Finally, the handbook has a new subsection addressing Intersex members (38.7.6), which is included in the “Medical and Health Policies” section as opposed to the “Policies on Moral Issues” section that contains the Transgender policies. Is it reasonable to hope that a future revision of these policies will move the Transgender subsection into the Medical and Health Policies section and remove restrictions and punishments, similar to Intersex?
Even though social transitioning (changing dress, grooming, name) will result in membership restrictions, the new policy allows a trans member to have their preferred name entered on their membership record and be addressed by that name in their ward. Compared to medical and surgical transitioning, social transitioning is the least extreme measure and not permanent like the other two interventions. So why must the church punish transgender members for taking this step, especially if it is a less extreme measure of easing gender dysphoria or reducing suicidal thoughts?
Social transitioning will also invite awkward policing by church leaders. For instance, a young woman (or someone assigned female at birth) who gets a short haircut, avoids makeup and jewelry, and wears pants to reduce gender dysphoria might not be judged as transitioning. But it is very difficult for a young man (or someone assigned male at birth) to wear a dress and use makeup to not be considered as socially transitioning. I know some parents who have had their trans daughters wear a kilt or Polynesian lavalava to church to avoid unwelcome attention and judgment. How is it justifiable to put these burdensome requirements on our trans members, especially the youth who may be much more vulnerable? Don’t we expect that this will basically push them out of the Church? Is that an acceptable outcome of this policy?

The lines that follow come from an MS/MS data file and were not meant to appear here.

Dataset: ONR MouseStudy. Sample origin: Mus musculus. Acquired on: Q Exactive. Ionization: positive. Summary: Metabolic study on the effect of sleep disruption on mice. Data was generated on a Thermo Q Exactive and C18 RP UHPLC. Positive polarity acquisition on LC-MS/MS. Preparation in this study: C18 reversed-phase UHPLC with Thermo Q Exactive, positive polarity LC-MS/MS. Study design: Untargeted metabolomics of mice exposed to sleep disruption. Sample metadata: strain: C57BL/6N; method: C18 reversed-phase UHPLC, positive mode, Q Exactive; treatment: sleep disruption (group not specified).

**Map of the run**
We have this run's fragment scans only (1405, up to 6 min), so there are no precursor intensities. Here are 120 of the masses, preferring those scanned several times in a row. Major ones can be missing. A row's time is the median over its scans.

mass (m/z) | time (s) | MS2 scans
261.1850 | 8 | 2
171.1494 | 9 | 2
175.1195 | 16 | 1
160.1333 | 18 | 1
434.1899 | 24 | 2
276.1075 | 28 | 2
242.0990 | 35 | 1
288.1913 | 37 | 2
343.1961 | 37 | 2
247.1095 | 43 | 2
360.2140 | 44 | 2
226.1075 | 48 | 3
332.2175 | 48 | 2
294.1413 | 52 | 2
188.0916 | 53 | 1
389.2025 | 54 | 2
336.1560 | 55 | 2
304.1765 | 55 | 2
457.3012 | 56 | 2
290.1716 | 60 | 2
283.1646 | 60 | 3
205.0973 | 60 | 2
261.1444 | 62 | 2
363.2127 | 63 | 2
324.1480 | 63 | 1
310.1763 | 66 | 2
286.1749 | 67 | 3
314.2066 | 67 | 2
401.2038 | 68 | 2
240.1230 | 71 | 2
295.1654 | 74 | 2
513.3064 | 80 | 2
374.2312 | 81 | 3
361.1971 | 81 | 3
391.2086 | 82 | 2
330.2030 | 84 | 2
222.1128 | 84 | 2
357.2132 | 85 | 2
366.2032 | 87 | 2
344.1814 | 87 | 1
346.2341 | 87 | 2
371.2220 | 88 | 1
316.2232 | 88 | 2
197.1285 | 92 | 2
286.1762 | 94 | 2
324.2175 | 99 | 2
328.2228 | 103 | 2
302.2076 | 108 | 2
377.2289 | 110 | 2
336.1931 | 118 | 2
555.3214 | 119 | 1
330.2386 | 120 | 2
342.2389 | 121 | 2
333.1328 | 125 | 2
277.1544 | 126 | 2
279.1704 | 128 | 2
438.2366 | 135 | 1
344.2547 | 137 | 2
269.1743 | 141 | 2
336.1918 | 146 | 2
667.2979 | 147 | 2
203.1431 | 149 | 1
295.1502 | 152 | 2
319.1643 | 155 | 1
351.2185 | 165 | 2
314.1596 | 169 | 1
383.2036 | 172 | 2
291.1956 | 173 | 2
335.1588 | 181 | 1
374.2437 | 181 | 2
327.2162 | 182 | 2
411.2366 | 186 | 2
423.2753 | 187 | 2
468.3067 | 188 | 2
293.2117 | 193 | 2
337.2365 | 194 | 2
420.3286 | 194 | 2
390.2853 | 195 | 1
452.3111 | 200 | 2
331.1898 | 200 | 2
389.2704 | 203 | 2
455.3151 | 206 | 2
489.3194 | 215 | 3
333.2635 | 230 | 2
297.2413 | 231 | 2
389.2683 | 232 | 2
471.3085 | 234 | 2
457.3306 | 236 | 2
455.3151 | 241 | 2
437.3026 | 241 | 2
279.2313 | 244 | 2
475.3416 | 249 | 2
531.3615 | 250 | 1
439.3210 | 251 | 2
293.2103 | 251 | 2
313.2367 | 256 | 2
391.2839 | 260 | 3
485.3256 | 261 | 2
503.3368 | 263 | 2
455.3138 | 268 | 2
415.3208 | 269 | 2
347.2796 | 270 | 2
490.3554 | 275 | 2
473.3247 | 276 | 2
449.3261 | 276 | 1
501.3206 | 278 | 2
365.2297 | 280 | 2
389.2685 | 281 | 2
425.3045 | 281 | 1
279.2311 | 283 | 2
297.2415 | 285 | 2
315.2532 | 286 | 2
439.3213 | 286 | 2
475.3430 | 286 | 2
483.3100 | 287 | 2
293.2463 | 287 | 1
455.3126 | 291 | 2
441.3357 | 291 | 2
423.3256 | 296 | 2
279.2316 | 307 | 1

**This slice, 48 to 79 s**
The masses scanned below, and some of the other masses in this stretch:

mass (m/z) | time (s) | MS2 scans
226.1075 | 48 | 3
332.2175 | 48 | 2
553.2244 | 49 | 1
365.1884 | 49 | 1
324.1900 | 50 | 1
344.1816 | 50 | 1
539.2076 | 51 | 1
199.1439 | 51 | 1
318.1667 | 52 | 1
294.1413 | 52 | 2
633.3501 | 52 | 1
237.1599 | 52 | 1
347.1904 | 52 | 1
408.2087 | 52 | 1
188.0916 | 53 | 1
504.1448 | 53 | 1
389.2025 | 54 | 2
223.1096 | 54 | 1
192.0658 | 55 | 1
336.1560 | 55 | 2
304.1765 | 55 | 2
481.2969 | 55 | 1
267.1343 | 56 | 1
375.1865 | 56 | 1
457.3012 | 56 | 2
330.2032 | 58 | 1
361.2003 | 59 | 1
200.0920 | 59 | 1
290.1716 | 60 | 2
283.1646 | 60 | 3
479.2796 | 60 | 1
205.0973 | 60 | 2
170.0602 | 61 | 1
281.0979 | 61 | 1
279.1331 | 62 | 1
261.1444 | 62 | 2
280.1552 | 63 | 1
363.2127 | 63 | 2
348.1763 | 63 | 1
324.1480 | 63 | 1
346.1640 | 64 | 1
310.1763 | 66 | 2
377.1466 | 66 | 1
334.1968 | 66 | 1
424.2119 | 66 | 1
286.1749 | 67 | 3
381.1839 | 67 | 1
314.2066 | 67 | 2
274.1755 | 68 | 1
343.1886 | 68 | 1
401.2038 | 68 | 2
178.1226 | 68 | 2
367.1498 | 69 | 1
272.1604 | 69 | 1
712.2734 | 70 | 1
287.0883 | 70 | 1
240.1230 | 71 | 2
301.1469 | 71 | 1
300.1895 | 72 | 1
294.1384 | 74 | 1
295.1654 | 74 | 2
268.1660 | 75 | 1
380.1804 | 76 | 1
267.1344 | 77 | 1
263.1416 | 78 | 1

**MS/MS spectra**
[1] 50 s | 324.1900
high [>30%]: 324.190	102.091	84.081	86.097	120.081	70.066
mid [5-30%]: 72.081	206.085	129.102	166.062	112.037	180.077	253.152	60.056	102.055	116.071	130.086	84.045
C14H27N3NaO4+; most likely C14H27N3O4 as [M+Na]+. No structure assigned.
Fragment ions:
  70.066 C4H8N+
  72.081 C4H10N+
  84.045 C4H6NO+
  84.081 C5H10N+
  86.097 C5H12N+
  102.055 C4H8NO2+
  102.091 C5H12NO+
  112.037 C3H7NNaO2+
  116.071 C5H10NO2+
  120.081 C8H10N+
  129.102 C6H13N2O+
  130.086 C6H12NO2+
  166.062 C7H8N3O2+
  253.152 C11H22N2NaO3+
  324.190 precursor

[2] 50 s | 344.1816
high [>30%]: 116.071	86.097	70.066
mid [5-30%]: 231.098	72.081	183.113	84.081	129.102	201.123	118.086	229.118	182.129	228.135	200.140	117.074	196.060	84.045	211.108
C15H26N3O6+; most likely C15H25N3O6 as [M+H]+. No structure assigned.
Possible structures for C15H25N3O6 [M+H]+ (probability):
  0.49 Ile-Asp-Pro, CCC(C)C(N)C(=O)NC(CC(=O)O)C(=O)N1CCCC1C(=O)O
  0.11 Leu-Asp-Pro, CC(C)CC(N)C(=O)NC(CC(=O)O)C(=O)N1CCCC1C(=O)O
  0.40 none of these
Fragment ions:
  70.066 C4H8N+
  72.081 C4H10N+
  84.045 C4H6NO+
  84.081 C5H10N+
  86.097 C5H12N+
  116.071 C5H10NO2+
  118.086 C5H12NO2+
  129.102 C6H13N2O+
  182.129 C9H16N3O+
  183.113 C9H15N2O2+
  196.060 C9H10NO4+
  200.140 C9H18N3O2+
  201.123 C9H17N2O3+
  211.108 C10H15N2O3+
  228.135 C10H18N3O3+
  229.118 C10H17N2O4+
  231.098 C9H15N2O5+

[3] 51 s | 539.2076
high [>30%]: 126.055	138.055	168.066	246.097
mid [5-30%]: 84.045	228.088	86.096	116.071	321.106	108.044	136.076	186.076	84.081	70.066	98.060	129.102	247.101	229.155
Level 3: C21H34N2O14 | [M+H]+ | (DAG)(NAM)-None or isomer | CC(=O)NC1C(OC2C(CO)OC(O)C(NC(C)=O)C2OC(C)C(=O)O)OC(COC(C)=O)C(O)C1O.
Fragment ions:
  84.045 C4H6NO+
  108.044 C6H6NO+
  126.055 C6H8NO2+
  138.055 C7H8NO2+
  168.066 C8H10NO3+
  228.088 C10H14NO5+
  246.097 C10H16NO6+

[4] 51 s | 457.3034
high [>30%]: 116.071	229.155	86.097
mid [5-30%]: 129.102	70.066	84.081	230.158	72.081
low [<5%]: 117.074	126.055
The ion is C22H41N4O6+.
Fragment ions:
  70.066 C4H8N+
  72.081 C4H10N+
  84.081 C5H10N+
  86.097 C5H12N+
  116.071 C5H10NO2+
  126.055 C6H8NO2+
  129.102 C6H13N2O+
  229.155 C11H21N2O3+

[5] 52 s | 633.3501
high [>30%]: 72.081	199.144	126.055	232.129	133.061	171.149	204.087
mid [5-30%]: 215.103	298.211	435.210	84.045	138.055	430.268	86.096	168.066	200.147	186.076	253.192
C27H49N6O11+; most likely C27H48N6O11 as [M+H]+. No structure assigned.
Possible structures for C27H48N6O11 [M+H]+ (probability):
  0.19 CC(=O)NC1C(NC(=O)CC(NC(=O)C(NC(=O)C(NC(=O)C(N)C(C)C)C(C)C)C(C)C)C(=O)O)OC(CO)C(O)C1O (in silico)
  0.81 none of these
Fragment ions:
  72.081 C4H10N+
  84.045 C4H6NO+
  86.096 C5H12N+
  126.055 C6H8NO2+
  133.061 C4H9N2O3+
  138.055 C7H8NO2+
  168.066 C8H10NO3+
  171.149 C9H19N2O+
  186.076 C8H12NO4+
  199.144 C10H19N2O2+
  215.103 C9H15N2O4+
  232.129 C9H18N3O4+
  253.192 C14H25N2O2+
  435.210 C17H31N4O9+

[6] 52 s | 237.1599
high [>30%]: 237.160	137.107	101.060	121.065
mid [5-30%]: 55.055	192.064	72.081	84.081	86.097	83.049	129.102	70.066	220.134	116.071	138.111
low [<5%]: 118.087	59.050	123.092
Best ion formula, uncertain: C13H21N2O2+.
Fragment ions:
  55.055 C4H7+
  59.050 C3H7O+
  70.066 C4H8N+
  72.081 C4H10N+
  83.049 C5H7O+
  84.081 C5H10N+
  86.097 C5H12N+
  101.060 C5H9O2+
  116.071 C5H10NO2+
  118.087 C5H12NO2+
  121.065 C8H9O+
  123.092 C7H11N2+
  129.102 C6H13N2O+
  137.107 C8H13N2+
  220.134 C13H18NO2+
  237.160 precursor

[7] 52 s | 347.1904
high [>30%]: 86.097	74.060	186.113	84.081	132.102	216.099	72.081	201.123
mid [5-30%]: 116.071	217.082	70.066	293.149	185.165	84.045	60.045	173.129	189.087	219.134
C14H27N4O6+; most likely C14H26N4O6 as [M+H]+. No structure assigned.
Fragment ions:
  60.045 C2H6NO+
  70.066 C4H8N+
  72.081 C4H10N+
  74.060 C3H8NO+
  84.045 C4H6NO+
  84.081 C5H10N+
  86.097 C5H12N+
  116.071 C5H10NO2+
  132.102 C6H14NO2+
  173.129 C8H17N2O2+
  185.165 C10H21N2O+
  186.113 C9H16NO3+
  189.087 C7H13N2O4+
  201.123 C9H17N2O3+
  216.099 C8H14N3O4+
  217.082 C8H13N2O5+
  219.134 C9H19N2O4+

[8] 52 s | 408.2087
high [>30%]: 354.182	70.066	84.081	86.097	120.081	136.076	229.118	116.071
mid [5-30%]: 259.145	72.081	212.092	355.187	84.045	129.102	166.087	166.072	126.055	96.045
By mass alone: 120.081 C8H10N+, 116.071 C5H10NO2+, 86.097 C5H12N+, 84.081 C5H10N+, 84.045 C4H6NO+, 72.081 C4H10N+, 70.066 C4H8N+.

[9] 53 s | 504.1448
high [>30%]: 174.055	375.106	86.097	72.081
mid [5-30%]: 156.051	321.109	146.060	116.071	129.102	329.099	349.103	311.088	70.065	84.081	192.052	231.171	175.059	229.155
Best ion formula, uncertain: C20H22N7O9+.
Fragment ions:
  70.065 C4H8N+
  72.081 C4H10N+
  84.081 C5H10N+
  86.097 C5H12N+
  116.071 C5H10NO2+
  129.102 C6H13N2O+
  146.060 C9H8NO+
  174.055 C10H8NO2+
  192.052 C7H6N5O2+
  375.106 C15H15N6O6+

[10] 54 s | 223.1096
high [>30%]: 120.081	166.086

Perhaps the most controversial aspect of the new transgender policy is this statement:
Gender is an essential characteristic of Heavenly Father’s plan of happiness. The intended meaning of gender in the family proclamation is biological sex at birth. [Emphasis in original]